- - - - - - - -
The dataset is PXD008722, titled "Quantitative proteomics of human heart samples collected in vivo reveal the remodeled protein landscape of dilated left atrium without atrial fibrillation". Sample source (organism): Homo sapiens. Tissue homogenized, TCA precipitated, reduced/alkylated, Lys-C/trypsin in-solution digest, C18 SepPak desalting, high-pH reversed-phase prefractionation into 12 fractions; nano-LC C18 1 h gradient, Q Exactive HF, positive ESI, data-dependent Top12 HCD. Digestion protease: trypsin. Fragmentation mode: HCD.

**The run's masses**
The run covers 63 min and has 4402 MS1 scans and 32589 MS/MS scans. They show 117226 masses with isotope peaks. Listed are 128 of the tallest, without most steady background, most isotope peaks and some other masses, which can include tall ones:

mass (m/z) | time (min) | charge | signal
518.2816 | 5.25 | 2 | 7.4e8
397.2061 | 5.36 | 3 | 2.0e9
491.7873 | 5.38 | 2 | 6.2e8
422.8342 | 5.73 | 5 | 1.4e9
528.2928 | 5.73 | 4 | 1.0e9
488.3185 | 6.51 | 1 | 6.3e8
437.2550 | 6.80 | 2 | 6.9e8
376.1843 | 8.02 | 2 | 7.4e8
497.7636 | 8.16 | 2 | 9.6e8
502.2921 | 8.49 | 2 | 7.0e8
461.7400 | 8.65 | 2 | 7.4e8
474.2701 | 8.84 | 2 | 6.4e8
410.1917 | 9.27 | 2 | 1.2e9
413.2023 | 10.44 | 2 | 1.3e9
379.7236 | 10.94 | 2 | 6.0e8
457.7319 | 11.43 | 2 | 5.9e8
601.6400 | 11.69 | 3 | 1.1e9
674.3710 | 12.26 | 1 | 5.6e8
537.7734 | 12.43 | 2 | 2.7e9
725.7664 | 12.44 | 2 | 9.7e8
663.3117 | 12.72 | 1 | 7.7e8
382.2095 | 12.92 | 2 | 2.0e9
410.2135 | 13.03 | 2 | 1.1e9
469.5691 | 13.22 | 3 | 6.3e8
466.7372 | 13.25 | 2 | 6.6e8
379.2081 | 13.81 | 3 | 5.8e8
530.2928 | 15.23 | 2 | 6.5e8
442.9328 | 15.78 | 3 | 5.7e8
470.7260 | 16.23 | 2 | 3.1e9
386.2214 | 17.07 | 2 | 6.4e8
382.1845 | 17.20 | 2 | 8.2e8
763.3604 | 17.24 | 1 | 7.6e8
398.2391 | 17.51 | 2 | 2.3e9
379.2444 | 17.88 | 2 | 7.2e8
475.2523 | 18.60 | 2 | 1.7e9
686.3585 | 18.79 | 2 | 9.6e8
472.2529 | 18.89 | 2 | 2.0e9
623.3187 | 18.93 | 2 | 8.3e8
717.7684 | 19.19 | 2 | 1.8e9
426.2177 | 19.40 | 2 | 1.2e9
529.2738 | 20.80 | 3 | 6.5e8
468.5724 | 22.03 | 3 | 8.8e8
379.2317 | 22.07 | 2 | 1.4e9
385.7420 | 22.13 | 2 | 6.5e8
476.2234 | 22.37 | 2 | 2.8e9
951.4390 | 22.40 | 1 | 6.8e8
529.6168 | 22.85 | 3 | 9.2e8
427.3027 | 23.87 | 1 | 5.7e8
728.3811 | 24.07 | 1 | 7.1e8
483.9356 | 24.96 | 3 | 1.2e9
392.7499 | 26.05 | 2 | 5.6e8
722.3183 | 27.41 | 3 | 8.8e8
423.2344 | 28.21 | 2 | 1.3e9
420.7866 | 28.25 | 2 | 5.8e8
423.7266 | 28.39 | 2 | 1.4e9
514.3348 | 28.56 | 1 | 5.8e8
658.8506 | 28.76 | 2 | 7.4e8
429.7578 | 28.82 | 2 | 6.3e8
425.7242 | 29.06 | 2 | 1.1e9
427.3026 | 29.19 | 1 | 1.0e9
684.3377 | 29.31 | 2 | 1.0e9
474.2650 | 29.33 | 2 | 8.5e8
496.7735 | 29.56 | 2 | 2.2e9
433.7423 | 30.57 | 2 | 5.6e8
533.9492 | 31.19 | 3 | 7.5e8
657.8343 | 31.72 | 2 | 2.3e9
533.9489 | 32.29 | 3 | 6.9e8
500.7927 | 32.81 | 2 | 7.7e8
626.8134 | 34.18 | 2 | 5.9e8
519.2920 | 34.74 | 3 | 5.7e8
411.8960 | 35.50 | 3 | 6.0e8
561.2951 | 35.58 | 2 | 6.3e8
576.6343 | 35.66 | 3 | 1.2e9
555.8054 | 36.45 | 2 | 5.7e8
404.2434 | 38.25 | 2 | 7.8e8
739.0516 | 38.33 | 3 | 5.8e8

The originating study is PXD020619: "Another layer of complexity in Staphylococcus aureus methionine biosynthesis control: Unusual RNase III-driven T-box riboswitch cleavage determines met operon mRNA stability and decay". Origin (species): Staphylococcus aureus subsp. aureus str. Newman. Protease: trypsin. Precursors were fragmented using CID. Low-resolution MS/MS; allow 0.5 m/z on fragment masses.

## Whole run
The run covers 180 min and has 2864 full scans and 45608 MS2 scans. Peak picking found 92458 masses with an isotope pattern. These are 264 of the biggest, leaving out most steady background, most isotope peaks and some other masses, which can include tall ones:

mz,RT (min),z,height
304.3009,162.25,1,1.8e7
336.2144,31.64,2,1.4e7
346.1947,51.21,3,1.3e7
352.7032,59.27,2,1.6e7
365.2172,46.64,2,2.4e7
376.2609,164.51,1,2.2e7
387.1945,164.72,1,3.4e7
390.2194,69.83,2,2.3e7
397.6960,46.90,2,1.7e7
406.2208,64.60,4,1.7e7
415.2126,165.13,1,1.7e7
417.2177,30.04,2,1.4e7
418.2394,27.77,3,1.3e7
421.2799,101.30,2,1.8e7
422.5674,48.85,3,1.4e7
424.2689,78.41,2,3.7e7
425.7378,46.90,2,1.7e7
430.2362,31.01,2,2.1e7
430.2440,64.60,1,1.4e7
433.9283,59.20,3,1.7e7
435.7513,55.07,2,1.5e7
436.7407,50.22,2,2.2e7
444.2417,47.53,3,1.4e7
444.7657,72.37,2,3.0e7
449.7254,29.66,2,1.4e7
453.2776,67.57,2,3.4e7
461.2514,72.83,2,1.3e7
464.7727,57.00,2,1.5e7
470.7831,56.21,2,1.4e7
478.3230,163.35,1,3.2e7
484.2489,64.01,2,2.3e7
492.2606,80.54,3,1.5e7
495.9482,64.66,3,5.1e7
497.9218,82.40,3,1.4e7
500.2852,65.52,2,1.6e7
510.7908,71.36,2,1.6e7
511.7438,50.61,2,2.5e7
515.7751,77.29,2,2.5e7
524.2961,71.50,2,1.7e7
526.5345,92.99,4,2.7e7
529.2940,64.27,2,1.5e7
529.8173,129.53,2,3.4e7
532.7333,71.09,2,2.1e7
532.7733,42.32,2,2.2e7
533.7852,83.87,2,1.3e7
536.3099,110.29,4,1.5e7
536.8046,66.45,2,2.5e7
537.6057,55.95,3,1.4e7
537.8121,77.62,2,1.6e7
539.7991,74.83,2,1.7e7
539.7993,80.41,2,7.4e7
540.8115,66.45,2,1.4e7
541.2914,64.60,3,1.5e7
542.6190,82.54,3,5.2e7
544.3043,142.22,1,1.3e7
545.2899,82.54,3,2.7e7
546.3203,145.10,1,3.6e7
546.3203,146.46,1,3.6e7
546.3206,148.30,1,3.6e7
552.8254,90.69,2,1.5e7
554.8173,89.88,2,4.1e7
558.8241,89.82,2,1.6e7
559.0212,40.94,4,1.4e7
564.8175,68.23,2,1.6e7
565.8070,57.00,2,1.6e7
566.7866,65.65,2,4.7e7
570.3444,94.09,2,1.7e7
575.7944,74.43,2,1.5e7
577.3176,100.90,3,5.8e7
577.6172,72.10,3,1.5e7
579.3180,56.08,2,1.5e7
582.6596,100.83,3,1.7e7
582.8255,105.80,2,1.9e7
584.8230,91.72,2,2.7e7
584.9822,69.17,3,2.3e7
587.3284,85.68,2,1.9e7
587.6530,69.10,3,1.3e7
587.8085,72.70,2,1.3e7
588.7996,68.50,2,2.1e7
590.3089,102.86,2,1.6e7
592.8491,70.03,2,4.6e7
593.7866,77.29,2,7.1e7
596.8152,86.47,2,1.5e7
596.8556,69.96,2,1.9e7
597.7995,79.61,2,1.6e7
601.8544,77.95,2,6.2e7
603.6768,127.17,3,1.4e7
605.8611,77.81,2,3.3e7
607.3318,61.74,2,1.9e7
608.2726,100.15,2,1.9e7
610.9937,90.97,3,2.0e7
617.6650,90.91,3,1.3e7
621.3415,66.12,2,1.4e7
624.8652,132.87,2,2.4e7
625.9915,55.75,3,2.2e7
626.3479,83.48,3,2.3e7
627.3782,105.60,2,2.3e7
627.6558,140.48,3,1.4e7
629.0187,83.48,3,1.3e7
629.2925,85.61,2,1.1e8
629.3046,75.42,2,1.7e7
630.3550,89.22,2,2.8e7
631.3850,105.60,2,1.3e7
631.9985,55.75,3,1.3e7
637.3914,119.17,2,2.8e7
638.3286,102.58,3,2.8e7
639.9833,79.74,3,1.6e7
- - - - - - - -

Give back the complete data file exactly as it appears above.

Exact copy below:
The dataset is PXD008722, titled "Quantitative proteomics of human heart samples collected in vivo reveal the remodeled protein landscape of dilated left atrium without atrial fibrillation". Sample source (organism): Homo sapiens. Tissue homogenized, TCA precipitated, reduced/alkylated, Lys-C/trypsin in-solution digest, C18 SepPak desalting, high-pH reversed-phase prefractionation into 12 fractions; nano-LC C18 1 h gradient, Q Exactive HF, positive ESI, data-dependent Top12 HCD. Digestion protease: trypsin. Fragmentation mode: HCD.

**The run's masses**
The run covers 63 min and has 4402 MS1 scans and 32589 MS/MS scans. They show 117226 masses with isotope peaks. Listed are 128 of the tallest, without most steady background, most isotope peaks and some other masses, which can include tall ones:

mass (m/z) | time (min) | charge | signal
518.2816 | 5.25 | 2 | 7.4e8
397.2061 | 5.36 | 3 | 2.0e9
491.7873 | 5.38 | 2 | 6.2e8
422.8342 | 5.73 | 5 | 1.4e9
528.2928 | 5.73 | 4 | 1.0e9
488.3185 | 6.51 | 1 | 6.3e8
437.2550 | 6.80 | 2 | 6.9e8
376.1843 | 8.02 | 2 | 7.4e8
497.7636 | 8.16 | 2 | 9.6e8
502.2921 | 8.49 | 2 | 7.0e8
461.7400 | 8.65 | 2 | 7.4e8
474.2701 | 8.84 | 2 | 6.4e8
410.1917 | 9.27 | 2 | 1.2e9
413.2023 | 10.44 | 2 | 1.3e9
379.7236 | 10.94 | 2 | 6.0e8
457.7319 | 11.43 | 2 | 5.9e8
601.6400 | 11.69 | 3 | 1.1e9
674.3710 | 12.26 | 1 | 5.6e8
537.7734 | 12.43 | 2 | 2.7e9
725.7664 | 12.44 | 2 | 9.7e8
663.3117 | 12.72 | 1 | 7.7e8
382.2095 | 12.92 | 2 | 2.0e9
410.2135 | 13.03 | 2 | 1.1e9
469.5691 | 13.22 | 3 | 6.3e8
466.7372 | 13.25 | 2 | 6.6e8
379.2081 | 13.81 | 3 | 5.8e8
530.2928 | 15.23 | 2 | 6.5e8
442.9328 | 15.78 | 3 | 5.7e8
470.7260 | 16.23 | 2 | 3.1e9
386.2214 | 17.07 | 2 | 6.4e8
382.1845 | 17.20 | 2 | 8.2e8
763.3604 | 17.24 | 1 | 7.6e8
398.2391 | 17.51 | 2 | 2.3e9
379.2444 | 17.88 | 2 | 7.2e8
475.2523 | 18.60 | 2 | 1.7e9
686.3585 | 18.79 | 2 | 9.6e8
472.2529 | 18.89 | 2 | 2.0e9
623.3187 | 18.93 | 2 | 8.3e8
717.7684 | 19.19 | 2 | 1.8e9
426.2177 | 19.40 | 2 | 1.2e9
529.2738 | 20.80 | 3 | 6.5e8
468.5724 | 22.03 | 3 | 8.8e8
379.2317 | 22.07 | 2 | 1.4e9
385.7420 | 22.13 | 2 | 6.5e8
476.2234 | 22.37 | 2 | 2.8e9
951.4390 | 22.40 | 1 | 6.8e8
529.6168 | 22.85 | 3 | 9.2e8
427.3027 | 23.87 | 1 | 5.7e8
728.3811 | 24.07 | 1 | 7.1e8
483.9356 | 24.96 | 3 | 1.2e9
392.7499 | 26.05 | 2 | 5.6e8
722.3183 | 27.41 | 3 | 8.8e8
423.2344 | 28.21 | 2 | 1.3e9
420.7866 | 28.25 | 2 | 5.8e8
423.7266 | 28.39 | 2 | 1.4e9
514.3348 | 28.56 | 1 | 5.8e8
658.8506 | 28.76 | 2 | 7.4e8
429.7578 | 28.82 | 2 | 6.3e8
425.7242 | 29.06 | 2 | 1.1e9
427.3026 | 29.19 | 1 | 1.0e9
684.3377 | 29.31 | 2 | 1.0e9
474.2650 | 29.33 | 2 | 8.5e8
496.7735 | 29.56 | 2 | 2.2e9
433.7423 | 30.57 | 2 | 5.6e8
533.9492 | 31.19 | 3 | 7.5e8
657.8343 | 31.72 | 2 | 2.3e9
533.9489 | 32.29 | 3 | 6.9e8
500.7927 | 32.81 | 2 | 7.7e8
626.8134 | 34.18 | 2 | 5.9e8
519.2920 | 34.74 | 3 | 5.7e8
411.8960 | 35.50 | 3 | 6.0e8
561.2951 | 35.58 | 2 | 6.3e8
576.6343 | 35.66 | 3 | 1.2e9
555.8054 | 36.45 | 2 | 5.7e8
404.2434 | 38.25 | 2 | 7.8e8
739.0516 | 38.33 | 3 | 5.8e8

The originating study is PXD020619: "Another layer of complexity in Staphylococcus aureus methionine biosynthesis control: Unusual RNase III-driven T-box riboswitch cleavage determines met operon mRNA stability and decay". Origin (species): Staphylococcus aureus subsp. aureus str. Newman. Protease: trypsin. Precursors were fragmented using CID. Low-resolution MS/MS; allow 0.5 m/z on fragment masses.

## Whole run
The run covers 180 min and has 2864 full scans and 45608 MS2 scans. Peak picking found 92458 masses with an isotope pattern. These are 264 of the biggest, leaving out most steady background, most isotope peaks and some other masses, which can include tall ones:

mz,RT (min),z,height
304.3009,162.25,1,1.8e7
336.2144,31.64,2,1.4e7
346.1947,51.21,3,1.3e7
352.7032,59.27,2,1.6e7
365.2172,46.64,2,2.4e7
376.2609,164.51,1,2.2e7
387.1945,164.72,1,3.4e7
390.2194,69.83,2,2.3e7
397.6960,46.90,2,1.7e7
406.2208,64.60,4,1.7e7
415.2126,165.13,1,1.7e7
417.2177,30.04,2,1.4e7
418.2394,27.77,3,1.3e7
421.2799,101.30,2,1.8e7
422.5674,48.85,3,1.4e7
424.2689,78.41,2,3.7e7
425.7378,46.90,2,1.7e7
430.2362,31.01,2,2.1e7
430.2440,64.60,1,1.4e7
433.9283,59.20,3,1.7e7
435.7513,55.07,2,1.5e7
436.7407,50.22,2,2.2e7
444.2417,47.53,3,1.4e7
444.7657,72.37,2,3.0e7
449.7254,29.66,2,1.4e7
453.2776,67.57,2,3.4e7
461.2514,72.83,2,1.3e7
464.7727,57.00,2,1.5e7
470.7831,56.21,2,1.4e7
478.3230,163.35,1,3.2e7
484.2489,64.01,2,2.3e7
492.2606,80.54,3,1.5e7
495.9482,64.66,3,5.1e7
497.9218,82.40,3,1.4e7
500.2852,65.52,2,1.6e7
510.7908,71.36,2,1.6e7
511.7438,50.61,2,2.5e7
515.7751,77.29,2,2.5e7
524.2961,71.50,2,1.7e7
526.5345,92.99,4,2.7e7
529.2940,64.27,2,1.5e7
529.8173,129.53,2,3.4e7
532.7333,71.09,2,2.1e7
532.7733,42.32,2,2.2e7
533.7852,83.87,2,1.3e7
536.3099,110.29,4,1.5e7
536.8046,66.45,2,2.5e7
537.6057,55.95,3,1.4e7
537.8121,77.62,2,1.6e7
539.7991,74.83,2,1.7e7
539.7993,80.41,2,7.4e7
540.8115,66.45,2,1.4e7
541.2914,64.60,3,1.5e7
542.6190,82.54,3,5.2e7
544.3043,142.22,1,1.3e7
545.2899,82.54,3,2.7e7
546.3203,145.10,1,3.6e7
546.3203,146.46,1,3.6e7
546.3206,148.30,1,3.6e7
552.8254,90.69,2,1.5e7
554.8173,89.88,2,4.1e7
558.8241,89.82,2,1.6e7
559.0212,40.94,4,1.4e7
564.8175,68.23,2,1.6e7
565.8070,57.00,2,1.6e7
566.7866,65.65,2,4.7e7
570.3444,94.09,2,1.7e7
575.7944,74.43,2,1.5e7
577.3176,100.90,3,5.8e7
577.6172,72.10,3,1.5e7
579.3180,56.08,2,1.5e7
582.6596,100.83,3,1.7e7
582.8255,105.80,2,1.9e7
584.8230,91.72,2,2.7e7
584.9822,69.17,3,2.3e7
587.3284,85.68,2,1.9e7
587.6530,69.10,3,1.3e7
587.8085,72.70,2,1.3e7
588.7996,68.50,2,2.1e7
590.3089,102.86,2,1.6e7
592.8491,70.03,2,4.6e7
593.7866,77.29,2,7.1e7
596.8152,86.47,2,1.5e7
596.8556,69.96,2,1.9e7
597.7995,79.61,2,1.6e7
601.8544,77.95,2,6.2e7
603.6768,127.17,3,1.4e7
605.8611,77.81,2,3.3e7
607.3318,61.74,2,1.9e7
608.2726,100.15,2,1.9e7
610.9937,90.97,3,2.0e7
617.6650,90.91,3,1.3e7
621.3415,66.12,2,1.4e7
624.8652,132.87,2,2.4e7
625.9915,55.75,3,2.2e7
626.3479,83.48,3,2.3e7
627.3782,105.60,2,2.3e7
627.6558,140.48,3,1.4e7
629.0187,83.48,3,1.3e7
629.2925,85.61,2,1.1e8
629.3046,75.42,2,1.7e7
630.3550,89.22,2,2.8e7
631.3850,105.60,2,1.3e7
631.9985,55.75,3,1.3e7
637.3914,119.17,2,2.8e7
638.3286,102.58,3,2.8e7
639.9833,79.74,3,1.6e7